Fight Unemployment or Inflation First?

Public sector employment and transfer payments are limited by the amount of revenue which can be raised, which in turn is limited by how much the private sector can provide without ceasing to be viable, or how much can be borrowed without creating a “deficit bomb”.

To achieve full employment it is necessary to give this goal priority over all others. However the “price to be paid for full employment” must not have an effect contrary to its purpose, so that society ends up paying a price without receiving the goods.

Depending on their colour, politicians in the 1970’s and 1980’s made a false choice between fighting unemployment first, or giving priority to lowering inflation. It was believed that full employment could only be achieved at the cost of higher inflation and deficits and that holding inflation down had to be at the cost of high unemployment.

This fallacy arose from incomplete understanding of Keynes’ theory and, as mentioned earlier, a mistaken belief that his remedies for the economic problems of his time were appropriate for any economic ailment that displayed unemployment as a symptom.

Under those conditions of “stagflation” which threaten to recur in our time, the increased inflation was a sign that the remedies of the 1930’s were not appropriate today. The deficit financing involved and the inflation this helps to cause exerted downward pressure on throughput; the latter because it caused uncertainty and reduced the marginal efficiency of capital, and both because they increased interest rates. The effect was upward pressure on unemployment.

Of course, policies pursued at that time either to reduce unemployment or control inflation, tended to succeed, if at all, with one at the expense of the other. But this was not because full employment and low inflation were incompatible; it was because the policies worsened the underlying problem of ratio distortion, aggravating its effects and producing a rise in inflation out of proportion to the fall in unemployment, or vice versa, depending on which one was being attacked first.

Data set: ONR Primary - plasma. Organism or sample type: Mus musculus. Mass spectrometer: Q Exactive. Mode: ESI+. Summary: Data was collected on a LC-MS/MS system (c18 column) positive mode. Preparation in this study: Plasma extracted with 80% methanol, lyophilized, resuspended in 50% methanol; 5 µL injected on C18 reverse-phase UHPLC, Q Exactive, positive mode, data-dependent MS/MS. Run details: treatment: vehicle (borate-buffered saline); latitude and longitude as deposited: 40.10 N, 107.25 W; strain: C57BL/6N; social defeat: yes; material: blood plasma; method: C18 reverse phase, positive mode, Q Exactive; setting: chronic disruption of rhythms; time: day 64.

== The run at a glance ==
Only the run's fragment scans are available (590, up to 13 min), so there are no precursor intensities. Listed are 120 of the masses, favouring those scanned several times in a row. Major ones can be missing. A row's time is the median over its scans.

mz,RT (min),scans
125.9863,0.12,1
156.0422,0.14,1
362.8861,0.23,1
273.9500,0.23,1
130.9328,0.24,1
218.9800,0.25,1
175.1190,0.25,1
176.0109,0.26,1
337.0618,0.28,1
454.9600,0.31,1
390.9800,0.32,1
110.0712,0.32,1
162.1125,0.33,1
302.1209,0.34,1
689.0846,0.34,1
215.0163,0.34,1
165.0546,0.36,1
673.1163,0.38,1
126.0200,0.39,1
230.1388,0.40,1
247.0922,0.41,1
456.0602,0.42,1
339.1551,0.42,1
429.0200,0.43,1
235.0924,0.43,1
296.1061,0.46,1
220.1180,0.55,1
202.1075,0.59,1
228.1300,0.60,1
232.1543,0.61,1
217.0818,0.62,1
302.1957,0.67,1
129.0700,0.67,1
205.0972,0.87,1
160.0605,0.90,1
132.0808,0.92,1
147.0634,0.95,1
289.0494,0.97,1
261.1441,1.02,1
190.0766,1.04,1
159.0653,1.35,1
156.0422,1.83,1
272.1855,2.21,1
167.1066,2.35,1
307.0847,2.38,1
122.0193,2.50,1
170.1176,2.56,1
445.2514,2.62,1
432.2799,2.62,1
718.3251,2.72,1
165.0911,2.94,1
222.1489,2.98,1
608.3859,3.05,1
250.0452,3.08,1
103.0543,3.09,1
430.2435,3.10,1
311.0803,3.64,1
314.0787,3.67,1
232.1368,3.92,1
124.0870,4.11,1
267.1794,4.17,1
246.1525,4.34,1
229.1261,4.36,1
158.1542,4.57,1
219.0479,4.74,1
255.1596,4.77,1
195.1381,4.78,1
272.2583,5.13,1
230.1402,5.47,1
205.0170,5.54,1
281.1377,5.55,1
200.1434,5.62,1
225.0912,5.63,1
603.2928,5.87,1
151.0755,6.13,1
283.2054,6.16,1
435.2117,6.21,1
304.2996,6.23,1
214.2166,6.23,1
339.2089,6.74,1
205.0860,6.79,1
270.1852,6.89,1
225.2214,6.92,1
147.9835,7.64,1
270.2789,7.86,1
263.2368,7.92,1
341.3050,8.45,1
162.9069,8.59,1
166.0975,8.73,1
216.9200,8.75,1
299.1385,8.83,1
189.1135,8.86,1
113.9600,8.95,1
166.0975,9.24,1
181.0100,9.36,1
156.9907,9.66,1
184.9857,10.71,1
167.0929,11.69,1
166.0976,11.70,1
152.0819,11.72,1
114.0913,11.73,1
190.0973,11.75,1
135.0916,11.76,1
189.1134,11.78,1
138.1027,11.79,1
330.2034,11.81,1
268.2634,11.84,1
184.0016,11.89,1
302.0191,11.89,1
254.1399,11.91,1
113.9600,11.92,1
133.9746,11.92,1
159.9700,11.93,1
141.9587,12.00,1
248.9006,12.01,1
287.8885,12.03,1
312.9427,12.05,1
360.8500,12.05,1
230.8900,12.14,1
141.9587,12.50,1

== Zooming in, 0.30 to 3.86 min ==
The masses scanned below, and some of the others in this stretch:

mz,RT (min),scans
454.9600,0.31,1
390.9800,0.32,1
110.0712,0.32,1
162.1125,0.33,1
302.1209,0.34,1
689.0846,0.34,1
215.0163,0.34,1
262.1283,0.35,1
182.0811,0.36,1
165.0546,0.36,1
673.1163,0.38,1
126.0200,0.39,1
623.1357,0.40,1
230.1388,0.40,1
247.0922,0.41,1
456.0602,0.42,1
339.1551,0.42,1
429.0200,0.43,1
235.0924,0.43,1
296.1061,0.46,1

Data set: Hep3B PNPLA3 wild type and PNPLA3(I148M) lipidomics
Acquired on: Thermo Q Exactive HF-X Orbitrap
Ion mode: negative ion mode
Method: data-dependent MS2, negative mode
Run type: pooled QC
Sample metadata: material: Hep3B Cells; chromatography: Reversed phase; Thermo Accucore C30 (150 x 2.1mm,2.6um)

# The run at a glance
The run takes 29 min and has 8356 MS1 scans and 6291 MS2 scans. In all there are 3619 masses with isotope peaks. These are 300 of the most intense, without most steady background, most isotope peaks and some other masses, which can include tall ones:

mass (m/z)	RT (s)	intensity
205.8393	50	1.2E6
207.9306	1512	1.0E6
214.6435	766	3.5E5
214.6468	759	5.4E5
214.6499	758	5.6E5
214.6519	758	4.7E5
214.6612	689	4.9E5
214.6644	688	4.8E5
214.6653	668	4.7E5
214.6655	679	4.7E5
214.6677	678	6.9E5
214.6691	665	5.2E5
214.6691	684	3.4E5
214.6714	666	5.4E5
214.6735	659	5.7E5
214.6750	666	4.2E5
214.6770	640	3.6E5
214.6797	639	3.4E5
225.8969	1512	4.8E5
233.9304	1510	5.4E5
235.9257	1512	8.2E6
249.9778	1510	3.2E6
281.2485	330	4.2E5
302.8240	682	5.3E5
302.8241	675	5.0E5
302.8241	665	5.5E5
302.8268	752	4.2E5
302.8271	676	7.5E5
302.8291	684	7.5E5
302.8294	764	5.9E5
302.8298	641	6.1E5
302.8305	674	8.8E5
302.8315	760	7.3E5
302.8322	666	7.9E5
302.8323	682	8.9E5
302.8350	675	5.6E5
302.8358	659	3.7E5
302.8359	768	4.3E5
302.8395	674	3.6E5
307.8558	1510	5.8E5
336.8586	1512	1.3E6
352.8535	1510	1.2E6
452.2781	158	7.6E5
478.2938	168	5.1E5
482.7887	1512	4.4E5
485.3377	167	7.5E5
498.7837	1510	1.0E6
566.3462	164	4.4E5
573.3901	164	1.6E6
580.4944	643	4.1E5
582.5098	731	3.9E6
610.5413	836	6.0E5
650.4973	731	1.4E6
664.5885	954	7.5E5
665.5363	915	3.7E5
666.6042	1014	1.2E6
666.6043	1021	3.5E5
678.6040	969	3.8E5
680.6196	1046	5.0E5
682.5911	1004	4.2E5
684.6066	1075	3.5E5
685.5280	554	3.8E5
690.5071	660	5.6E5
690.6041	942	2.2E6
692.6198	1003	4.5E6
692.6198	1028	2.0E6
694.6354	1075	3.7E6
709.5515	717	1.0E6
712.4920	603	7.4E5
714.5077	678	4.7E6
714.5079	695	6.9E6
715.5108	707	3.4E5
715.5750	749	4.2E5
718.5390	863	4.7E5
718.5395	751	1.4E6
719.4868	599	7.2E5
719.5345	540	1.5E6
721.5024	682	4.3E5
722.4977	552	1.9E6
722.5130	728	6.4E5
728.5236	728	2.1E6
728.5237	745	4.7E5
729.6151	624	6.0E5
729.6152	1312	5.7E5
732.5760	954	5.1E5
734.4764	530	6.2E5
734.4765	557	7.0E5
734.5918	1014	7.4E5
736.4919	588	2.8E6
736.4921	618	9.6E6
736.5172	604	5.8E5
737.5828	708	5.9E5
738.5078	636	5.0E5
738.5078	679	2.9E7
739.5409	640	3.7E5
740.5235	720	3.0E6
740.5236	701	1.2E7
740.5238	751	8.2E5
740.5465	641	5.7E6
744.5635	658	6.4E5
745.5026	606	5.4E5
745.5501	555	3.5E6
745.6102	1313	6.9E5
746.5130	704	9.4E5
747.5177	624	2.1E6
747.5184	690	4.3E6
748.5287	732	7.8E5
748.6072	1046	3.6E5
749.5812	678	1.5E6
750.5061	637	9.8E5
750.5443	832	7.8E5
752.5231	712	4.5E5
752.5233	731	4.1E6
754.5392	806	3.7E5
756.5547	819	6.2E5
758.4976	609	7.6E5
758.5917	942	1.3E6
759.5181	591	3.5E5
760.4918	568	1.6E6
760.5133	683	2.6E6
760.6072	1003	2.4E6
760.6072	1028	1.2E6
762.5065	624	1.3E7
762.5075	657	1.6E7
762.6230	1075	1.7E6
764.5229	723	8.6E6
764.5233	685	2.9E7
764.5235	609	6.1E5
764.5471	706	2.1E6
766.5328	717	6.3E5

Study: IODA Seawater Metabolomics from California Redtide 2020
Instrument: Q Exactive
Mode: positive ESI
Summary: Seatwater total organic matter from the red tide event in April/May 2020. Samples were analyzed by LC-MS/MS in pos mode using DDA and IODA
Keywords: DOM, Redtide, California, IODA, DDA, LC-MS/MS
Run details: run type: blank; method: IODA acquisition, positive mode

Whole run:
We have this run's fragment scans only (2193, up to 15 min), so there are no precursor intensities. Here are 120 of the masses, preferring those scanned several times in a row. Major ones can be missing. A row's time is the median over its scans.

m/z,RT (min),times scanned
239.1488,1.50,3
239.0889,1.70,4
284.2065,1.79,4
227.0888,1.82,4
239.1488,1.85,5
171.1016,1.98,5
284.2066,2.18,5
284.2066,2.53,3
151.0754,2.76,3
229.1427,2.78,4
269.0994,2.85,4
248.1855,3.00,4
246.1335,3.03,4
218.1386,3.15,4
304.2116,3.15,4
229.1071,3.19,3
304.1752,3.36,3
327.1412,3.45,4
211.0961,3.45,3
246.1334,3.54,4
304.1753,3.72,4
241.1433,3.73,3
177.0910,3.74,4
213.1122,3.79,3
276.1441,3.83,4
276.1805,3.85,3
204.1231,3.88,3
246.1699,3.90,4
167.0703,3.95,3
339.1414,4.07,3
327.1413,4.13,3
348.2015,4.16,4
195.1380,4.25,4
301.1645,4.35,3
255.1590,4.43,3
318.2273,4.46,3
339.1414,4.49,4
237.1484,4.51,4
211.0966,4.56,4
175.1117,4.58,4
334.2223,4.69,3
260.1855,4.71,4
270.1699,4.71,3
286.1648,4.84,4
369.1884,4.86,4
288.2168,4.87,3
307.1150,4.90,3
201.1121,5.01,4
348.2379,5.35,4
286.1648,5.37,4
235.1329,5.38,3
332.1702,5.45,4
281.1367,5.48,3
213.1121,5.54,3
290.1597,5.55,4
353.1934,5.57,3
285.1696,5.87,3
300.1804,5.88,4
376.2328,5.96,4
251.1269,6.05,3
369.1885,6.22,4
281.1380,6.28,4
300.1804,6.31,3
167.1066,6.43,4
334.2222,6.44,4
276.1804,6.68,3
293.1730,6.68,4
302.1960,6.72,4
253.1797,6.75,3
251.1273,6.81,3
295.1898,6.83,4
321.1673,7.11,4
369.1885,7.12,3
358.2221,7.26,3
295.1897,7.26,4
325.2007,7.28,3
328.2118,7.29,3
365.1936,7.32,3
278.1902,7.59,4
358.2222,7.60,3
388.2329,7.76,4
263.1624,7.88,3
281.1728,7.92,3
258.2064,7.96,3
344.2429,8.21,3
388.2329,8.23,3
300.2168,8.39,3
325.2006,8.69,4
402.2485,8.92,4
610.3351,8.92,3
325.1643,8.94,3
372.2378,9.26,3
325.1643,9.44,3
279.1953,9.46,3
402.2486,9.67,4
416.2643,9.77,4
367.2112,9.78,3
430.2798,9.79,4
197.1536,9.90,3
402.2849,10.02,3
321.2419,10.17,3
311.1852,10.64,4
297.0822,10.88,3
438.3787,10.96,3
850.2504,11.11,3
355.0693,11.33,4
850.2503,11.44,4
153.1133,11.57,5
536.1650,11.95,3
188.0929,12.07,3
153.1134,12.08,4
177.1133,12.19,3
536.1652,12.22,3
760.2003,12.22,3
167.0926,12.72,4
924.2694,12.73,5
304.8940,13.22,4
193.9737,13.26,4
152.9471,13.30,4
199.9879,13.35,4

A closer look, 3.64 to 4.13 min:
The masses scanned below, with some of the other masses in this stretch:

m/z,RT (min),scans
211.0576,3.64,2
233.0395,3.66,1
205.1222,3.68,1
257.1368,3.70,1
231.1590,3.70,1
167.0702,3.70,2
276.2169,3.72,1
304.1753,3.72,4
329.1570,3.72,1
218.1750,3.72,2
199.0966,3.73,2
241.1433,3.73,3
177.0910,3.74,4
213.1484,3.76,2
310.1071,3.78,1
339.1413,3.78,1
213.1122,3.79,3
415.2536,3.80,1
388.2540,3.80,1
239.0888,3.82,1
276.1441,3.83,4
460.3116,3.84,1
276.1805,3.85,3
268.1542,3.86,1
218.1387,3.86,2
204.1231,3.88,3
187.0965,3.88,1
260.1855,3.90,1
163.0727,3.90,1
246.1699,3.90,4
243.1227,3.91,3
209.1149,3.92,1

A sustained attack on inflation brought it down somewhat at the cost of a larger proportionate rise in unemployment.

The latter would cause a change in government policy or in government itself, and an attack on unemployment would begin, which might reduce it somewhat at the cost of a disproportionate rise in inflation.

This is why every swing of “boom” and “recession” in those years, over the full cycle, left the combined problem of unemployment and inflation at a higher level than before.

The reality was that inflation, high public debt, and unemployment in the more perfluent nations at that time were symptoms of the one problem, rather than separate problems between which a choice had to be made. As an analogy, a doctor treating a patient should not make a choice to treat one symptom to the neglect or worsening of another. Rather the underlying disease, which gives rise to both symptoms, should be attacked.

The problem has been stated, and will be summarised again; external constraints slow down the rate of throughput increase; excessive expectations push up money wages; this pushes up unemployment, inflation, and deficits; all four upward pressures depress throughput and remedies for them can worsen them and depress throughput further, pushing up unemployment and still creating upward pressure on wages.

The seed of the problem: indefinitely increasing throughput depleting limited resources, and wage demands based on what people think they ought to be able to buy rather than on what the economy can make available at any time.

Earlier it was said that rising or maintained material living standards cannot forever go together with full employment. In the light of what has been said in this posting, a general statement can be made.

Full employment (a) and moderate inflation (b) and moderate interest rates (c) can always exist together; b and c and the maintenance of living standards for those employed (d) can always exist together.

But a, b, c and d cannot always exist together. They can do so for short periods, but this happy state is not sustainable.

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